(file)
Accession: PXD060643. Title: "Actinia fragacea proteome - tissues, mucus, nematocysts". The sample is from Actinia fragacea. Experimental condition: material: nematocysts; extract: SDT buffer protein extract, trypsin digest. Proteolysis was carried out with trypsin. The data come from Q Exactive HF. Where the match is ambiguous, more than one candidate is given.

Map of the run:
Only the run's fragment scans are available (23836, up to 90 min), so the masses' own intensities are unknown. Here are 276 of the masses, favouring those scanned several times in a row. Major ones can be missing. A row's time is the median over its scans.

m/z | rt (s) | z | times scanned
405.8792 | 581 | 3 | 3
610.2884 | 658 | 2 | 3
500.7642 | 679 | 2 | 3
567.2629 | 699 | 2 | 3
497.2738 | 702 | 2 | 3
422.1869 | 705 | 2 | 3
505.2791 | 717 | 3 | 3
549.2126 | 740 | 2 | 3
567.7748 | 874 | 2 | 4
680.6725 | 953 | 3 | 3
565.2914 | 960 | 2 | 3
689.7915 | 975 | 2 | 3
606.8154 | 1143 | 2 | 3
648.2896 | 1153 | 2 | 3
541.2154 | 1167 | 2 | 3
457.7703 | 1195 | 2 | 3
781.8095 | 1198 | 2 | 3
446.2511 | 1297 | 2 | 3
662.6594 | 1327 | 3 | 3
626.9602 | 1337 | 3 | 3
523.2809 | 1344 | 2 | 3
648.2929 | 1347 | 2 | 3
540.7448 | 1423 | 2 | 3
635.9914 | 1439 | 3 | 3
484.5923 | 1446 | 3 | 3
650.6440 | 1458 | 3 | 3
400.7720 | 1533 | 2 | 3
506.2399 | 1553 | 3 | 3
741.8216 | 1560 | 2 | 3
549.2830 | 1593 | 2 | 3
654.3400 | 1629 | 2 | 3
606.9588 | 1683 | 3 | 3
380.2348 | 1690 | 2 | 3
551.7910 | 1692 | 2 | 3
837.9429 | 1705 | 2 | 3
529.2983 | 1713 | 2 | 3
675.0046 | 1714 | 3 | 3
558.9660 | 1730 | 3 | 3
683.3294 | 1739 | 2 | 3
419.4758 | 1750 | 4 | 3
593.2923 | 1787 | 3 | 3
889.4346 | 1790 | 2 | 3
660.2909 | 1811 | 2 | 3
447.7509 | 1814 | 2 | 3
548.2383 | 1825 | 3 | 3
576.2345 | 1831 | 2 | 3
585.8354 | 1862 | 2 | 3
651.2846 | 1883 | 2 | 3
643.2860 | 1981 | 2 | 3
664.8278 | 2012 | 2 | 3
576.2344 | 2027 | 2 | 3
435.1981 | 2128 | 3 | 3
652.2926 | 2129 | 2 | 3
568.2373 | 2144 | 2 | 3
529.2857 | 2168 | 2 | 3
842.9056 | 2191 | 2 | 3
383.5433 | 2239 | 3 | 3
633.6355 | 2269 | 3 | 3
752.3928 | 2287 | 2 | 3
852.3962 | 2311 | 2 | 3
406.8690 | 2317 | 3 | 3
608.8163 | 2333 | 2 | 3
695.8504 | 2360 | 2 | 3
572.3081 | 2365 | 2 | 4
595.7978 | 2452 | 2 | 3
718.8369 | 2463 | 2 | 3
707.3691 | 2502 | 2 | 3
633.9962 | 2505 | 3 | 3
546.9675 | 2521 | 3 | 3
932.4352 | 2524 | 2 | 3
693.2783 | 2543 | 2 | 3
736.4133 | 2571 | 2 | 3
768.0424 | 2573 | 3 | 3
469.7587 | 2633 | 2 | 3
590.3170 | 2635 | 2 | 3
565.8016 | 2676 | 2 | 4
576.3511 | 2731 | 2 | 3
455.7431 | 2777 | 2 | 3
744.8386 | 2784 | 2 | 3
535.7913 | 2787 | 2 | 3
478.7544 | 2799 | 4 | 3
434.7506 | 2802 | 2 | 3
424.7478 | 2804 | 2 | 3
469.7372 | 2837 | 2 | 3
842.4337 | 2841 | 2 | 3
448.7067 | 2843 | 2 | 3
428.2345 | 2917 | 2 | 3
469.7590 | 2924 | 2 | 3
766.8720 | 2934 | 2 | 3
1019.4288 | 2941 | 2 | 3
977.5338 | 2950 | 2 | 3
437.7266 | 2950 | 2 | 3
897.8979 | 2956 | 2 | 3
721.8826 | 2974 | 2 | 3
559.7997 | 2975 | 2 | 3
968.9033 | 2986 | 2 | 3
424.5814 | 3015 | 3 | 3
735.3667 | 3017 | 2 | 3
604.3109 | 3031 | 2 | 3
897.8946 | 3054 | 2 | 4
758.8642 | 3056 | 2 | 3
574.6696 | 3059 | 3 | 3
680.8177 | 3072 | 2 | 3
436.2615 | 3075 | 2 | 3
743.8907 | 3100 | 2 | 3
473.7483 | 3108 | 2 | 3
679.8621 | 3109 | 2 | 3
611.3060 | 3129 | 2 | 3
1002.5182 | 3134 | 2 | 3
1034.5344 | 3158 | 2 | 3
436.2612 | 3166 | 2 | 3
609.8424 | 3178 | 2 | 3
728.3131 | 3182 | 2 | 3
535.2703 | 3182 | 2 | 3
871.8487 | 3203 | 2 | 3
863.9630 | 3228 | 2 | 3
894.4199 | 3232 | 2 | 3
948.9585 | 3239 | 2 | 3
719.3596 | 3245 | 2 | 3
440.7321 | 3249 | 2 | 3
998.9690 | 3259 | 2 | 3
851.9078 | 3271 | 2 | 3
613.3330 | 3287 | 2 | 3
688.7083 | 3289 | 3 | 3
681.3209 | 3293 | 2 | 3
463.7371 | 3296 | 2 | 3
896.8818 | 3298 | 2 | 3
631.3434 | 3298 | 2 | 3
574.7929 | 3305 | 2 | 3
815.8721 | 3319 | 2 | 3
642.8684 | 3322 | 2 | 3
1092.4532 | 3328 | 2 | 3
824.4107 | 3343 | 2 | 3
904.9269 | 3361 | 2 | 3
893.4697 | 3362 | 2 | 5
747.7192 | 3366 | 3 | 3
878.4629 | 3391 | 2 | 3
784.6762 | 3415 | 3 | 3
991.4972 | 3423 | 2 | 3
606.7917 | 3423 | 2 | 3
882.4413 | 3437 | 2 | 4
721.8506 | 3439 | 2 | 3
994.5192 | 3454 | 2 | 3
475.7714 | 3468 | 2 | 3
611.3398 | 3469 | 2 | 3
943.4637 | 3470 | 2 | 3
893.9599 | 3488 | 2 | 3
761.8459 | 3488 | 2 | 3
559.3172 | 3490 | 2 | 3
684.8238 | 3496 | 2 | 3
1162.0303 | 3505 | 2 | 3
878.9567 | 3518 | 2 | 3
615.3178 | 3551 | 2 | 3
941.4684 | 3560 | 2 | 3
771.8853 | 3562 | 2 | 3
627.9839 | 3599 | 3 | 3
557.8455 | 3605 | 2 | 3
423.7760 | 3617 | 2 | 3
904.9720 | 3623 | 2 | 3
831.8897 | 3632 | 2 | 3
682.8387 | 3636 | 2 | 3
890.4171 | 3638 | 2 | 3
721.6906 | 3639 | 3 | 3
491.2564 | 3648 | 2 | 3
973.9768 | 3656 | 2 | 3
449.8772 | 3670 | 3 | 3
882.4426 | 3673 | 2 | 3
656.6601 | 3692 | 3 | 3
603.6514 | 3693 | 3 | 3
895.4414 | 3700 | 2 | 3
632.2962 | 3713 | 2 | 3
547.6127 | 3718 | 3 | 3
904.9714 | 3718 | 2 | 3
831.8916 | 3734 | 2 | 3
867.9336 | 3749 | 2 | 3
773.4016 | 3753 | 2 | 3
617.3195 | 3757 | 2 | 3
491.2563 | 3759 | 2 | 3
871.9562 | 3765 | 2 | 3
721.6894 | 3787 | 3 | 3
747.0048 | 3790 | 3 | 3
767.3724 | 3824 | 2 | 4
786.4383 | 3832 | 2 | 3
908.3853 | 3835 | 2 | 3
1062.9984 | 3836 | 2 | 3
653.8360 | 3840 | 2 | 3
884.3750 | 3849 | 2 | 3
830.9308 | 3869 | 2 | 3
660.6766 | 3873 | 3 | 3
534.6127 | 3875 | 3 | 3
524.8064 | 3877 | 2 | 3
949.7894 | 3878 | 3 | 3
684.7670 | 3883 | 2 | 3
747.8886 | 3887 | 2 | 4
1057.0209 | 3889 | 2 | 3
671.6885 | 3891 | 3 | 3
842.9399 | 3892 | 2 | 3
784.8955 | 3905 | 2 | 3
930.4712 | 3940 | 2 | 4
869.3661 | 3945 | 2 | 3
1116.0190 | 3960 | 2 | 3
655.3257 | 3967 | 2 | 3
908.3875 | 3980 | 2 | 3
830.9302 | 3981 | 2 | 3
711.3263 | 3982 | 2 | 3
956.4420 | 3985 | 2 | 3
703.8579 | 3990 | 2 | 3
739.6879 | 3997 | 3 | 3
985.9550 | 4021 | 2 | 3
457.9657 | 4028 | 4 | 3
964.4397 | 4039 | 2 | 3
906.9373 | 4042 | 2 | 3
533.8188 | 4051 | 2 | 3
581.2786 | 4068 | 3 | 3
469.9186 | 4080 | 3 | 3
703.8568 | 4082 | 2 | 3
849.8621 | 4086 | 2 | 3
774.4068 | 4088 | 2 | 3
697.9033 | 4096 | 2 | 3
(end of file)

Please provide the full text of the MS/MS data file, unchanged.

Accession: PXD060643. Title: "Actinia fragacea proteome - tissues, mucus, nematocysts". The sample is from Actinia fragacea. Experimental condition: material: nematocysts; extract: SDT buffer protein extract, trypsin digest. Proteolysis was carried out with trypsin. The data come from Q Exactive HF. Where the match is ambiguous, more than one candidate is given.

Map of the run:
Only the run's fragment scans are available (23836, up to 90 min), so the masses' own intensities are unknown. Here are 276 of the masses, favouring those scanned several times in a row. Major ones can be missing. A row's time is the median over its scans.

m/z | rt (s) | z | times scanned
405.8792 | 581 | 3 | 3
610.2884 | 658 | 2 | 3
500.7642 | 679 | 2 | 3
567.2629 | 699 | 2 | 3
497.2738 | 702 | 2 | 3
422.1869 | 705 | 2 | 3
505.2791 | 717 | 3 | 3
549.2126 | 740 | 2 | 3
567.7748 | 874 | 2 | 4
680.6725 | 953 | 3 | 3
565.2914 | 960 | 2 | 3
689.7915 | 975 | 2 | 3
606.8154 | 1143 | 2 | 3
648.2896 | 1153 | 2 | 3
541.2154 | 1167 | 2 | 3
457.7703 | 1195 | 2 | 3
781.8095 | 1198 | 2 | 3
446.2511 | 1297 | 2 | 3
662.6594 | 1327 | 3 | 3
626.9602 | 1337 | 3 | 3
523.2809 | 1344 | 2 | 3
648.2929 | 1347 | 2 | 3
540.7448 | 1423 | 2 | 3
635.9914 | 1439 | 3 | 3
484.5923 | 1446 | 3 | 3
650.6440 | 1458 | 3 | 3
400.7720 | 1533 | 2 | 3
506.2399 | 1553 | 3 | 3
741.8216 | 1560 | 2 | 3
549.2830 | 1593 | 2 | 3
654.3400 | 1629 | 2 | 3
606.9588 | 1683 | 3 | 3
380.2348 | 1690 | 2 | 3
551.7910 | 1692 | 2 | 3
837.9429 | 1705 | 2 | 3
529.2983 | 1713 | 2 | 3
675.0046 | 1714 | 3 | 3
558.9660 | 1730 | 3 | 3
683.3294 | 1739 | 2 | 3
419.4758 | 1750 | 4 | 3
593.2923 | 1787 | 3 | 3
889.4346 | 1790 | 2 | 3
660.2909 | 1811 | 2 | 3
447.7509 | 1814 | 2 | 3
548.2383 | 1825 | 3 | 3
576.2345 | 1831 | 2 | 3
585.8354 | 1862 | 2 | 3
651.2846 | 1883 | 2 | 3
643.2860 | 1981 | 2 | 3
664.8278 | 2012 | 2 | 3
576.2344 | 2027 | 2 | 3
435.1981 | 2128 | 3 | 3
652.2926 | 2129 | 2 | 3
568.2373 | 2144 | 2 | 3
529.2857 | 2168 | 2 | 3
842.9056 | 2191 | 2 | 3
383.5433 | 2239 | 3 | 3
633.6355 | 2269 | 3 | 3
752.3928 | 2287 | 2 | 3
852.3962 | 2311 | 2 | 3
406.8690 | 2317 | 3 | 3
608.8163 | 2333 | 2 | 3
695.8504 | 2360 | 2 | 3
572.3081 | 2365 | 2 | 4
595.7978 | 2452 | 2 | 3
718.8369 | 2463 | 2 | 3
707.3691 | 2502 | 2 | 3
633.9962 | 2505 | 3 | 3
546.9675 | 2521 | 3 | 3
932.4352 | 2524 | 2 | 3
693.2783 | 2543 | 2 | 3
736.4133 | 2571 | 2 | 3
768.0424 | 2573 | 3 | 3
469.7587 | 2633 | 2 | 3
590.3170 | 2635 | 2 | 3
565.8016 | 2676 | 2 | 4
576.3511 | 2731 | 2 | 3
455.7431 | 2777 | 2 | 3
744.8386 | 2784 | 2 | 3
535.7913 | 2787 | 2 | 3
478.7544 | 2799 | 4 | 3
434.7506 | 2802 | 2 | 3
424.7478 | 2804 | 2 | 3
469.7372 | 2837 | 2 | 3
842.4337 | 2841 | 2 | 3
448.7067 | 2843 | 2 | 3
428.2345 | 2917 | 2 | 3
469.7590 | 2924 | 2 | 3
766.8720 | 2934 | 2 | 3
1019.4288 | 2941 | 2 | 3
977.5338 | 2950 | 2 | 3
437.7266 | 2950 | 2 | 3
897.8979 | 2956 | 2 | 3
721.8826 | 2974 | 2 | 3
559.7997 | 2975 | 2 | 3
968.9033 | 2986 | 2 | 3
424.5814 | 3015 | 3 | 3
735.3667 | 3017 | 2 | 3
604.3109 | 3031 | 2 | 3
897.8946 | 3054 | 2 | 4
758.8642 | 3056 | 2 | 3
574.6696 | 3059 | 3 | 3
680.8177 | 3072 | 2 | 3
436.2615 | 3075 | 2 | 3
743.8907 | 3100 | 2 | 3
473.7483 | 3108 | 2 | 3
679.8621 | 3109 | 2 | 3
611.3060 | 3129 | 2 | 3
1002.5182 | 3134 | 2 | 3
1034.5344 | 3158 | 2 | 3
436.2612 | 3166 | 2 | 3
609.8424 | 3178 | 2 | 3
728.3131 | 3182 | 2 | 3
535.2703 | 3182 | 2 | 3
871.8487 | 3203 | 2 | 3
863.9630 | 3228 | 2 | 3
894.4199 | 3232 | 2 | 3
948.9585 | 3239 | 2 | 3
719.3596 | 3245 | 2 | 3
440.7321 | 3249 | 2 | 3
998.9690 | 3259 | 2 | 3
851.9078 | 3271 | 2 | 3
613.3330 | 3287 | 2 | 3
688.7083 | 3289 | 3 | 3
681.3209 | 3293 | 2 | 3
463.7371 | 3296 | 2 | 3
896.8818 | 3298 | 2 | 3
631.3434 | 3298 | 2 | 3
574.7929 | 3305 | 2 | 3
815.8721 | 3319 | 2 | 3
642.8684 | 3322 | 2 | 3
1092.4532 | 3328 | 2 | 3
824.4107 | 3343 | 2 | 3
904.9269 | 3361 | 2 | 3
893.4697 | 3362 | 2 | 5
747.7192 | 3366 | 3 | 3
878.4629 | 3391 | 2 | 3
784.6762 | 3415 | 3 | 3
991.4972 | 3423 | 2 | 3
606.7917 | 3423 | 2 | 3
882.4413 | 3437 | 2 | 4
721.8506 | 3439 | 2 | 3
994.5192 | 3454 | 2 | 3
475.7714 | 3468 | 2 | 3
611.3398 | 3469 | 2 | 3
943.4637 | 3470 | 2 | 3
893.9599 | 3488 | 2 | 3
761.8459 | 3488 | 2 | 3
559.3172 | 3490 | 2 | 3
684.8238 | 3496 | 2 | 3
1162.0303 | 3505 | 2 | 3
878.9567 | 3518 | 2 | 3
615.3178 | 3551 | 2 | 3
941.4684 | 3560 | 2 | 3
771.8853 | 3562 | 2 | 3
627.9839 | 3599 | 3 | 3
557.8455 | 3605 | 2 | 3
423.7760 | 3617 | 2 | 3
904.9720 | 3623 | 2 | 3
831.8897 | 3632 | 2 | 3
682.8387 | 3636 | 2 | 3
890.4171 | 3638 | 2 | 3
721.6906 | 3639 | 3 | 3
491.2564 | 3648 | 2 | 3
973.9768 | 3656 | 2 | 3
449.8772 | 3670 | 3 | 3
882.4426 | 3673 | 2 | 3
656.6601 | 3692 | 3 | 3
603.6514 | 3693 | 3 | 3
895.4414 | 3700 | 2 | 3
632.2962 | 3713 | 2 | 3
547.6127 | 3718 | 3 | 3
904.9714 | 3718 | 2 | 3
831.8916 | 3734 | 2 | 3
867.9336 | 3749 | 2 | 3
773.4016 | 3753 | 2 | 3
617.3195 | 3757 | 2 | 3
491.2563 | 3759 | 2 | 3
871.9562 | 3765 | 2 | 3
721.6894 | 3787 | 3 | 3
747.0048 | 3790 | 3 | 3
767.3724 | 3824 | 2 | 4
786.4383 | 3832 | 2 | 3
908.3853 | 3835 | 2 | 3
1062.9984 | 3836 | 2 | 3
653.8360 | 3840 | 2 | 3
884.3750 | 3849 | 2 | 3
830.9308 | 3869 | 2 | 3
660.6766 | 3873 | 3 | 3
534.6127 | 3875 | 3 | 3
524.8064 | 3877 | 2 | 3
949.7894 | 3878 | 3 | 3
684.7670 | 3883 | 2 | 3
747.8886 | 3887 | 2 | 4
1057.0209 | 3889 | 2 | 3
671.6885 | 3891 | 3 | 3
842.9399 | 3892 | 2 | 3
784.8955 | 3905 | 2 | 3
930.4712 | 3940 | 2 | 4
869.3661 | 3945 | 2 | 3
1116.0190 | 3960 | 2 | 3
655.3257 | 3967 | 2 | 3
908.3875 | 3980 | 2 | 3
830.9302 | 3981 | 2 | 3
711.3263 | 3982 | 2 | 3
956.4420 | 3985 | 2 | 3
703.8579 | 3990 | 2 | 3
739.6879 | 3997 | 3 | 3
985.9550 | 4021 | 2 | 3
457.9657 | 4028 | 4 | 3
964.4397 | 4039 | 2 | 3
906.9373 | 4042 | 2 | 3
533.8188 | 4051 | 2 | 3
581.2786 | 4068 | 3 | 3
469.9186 | 4080 | 3 | 3
703.8568 | 4082 | 2 | 3
849.8621 | 4086 | 2 | 3
774.4068 | 4088 | 2 | 3
697.9033 | 4096 | 2 | 3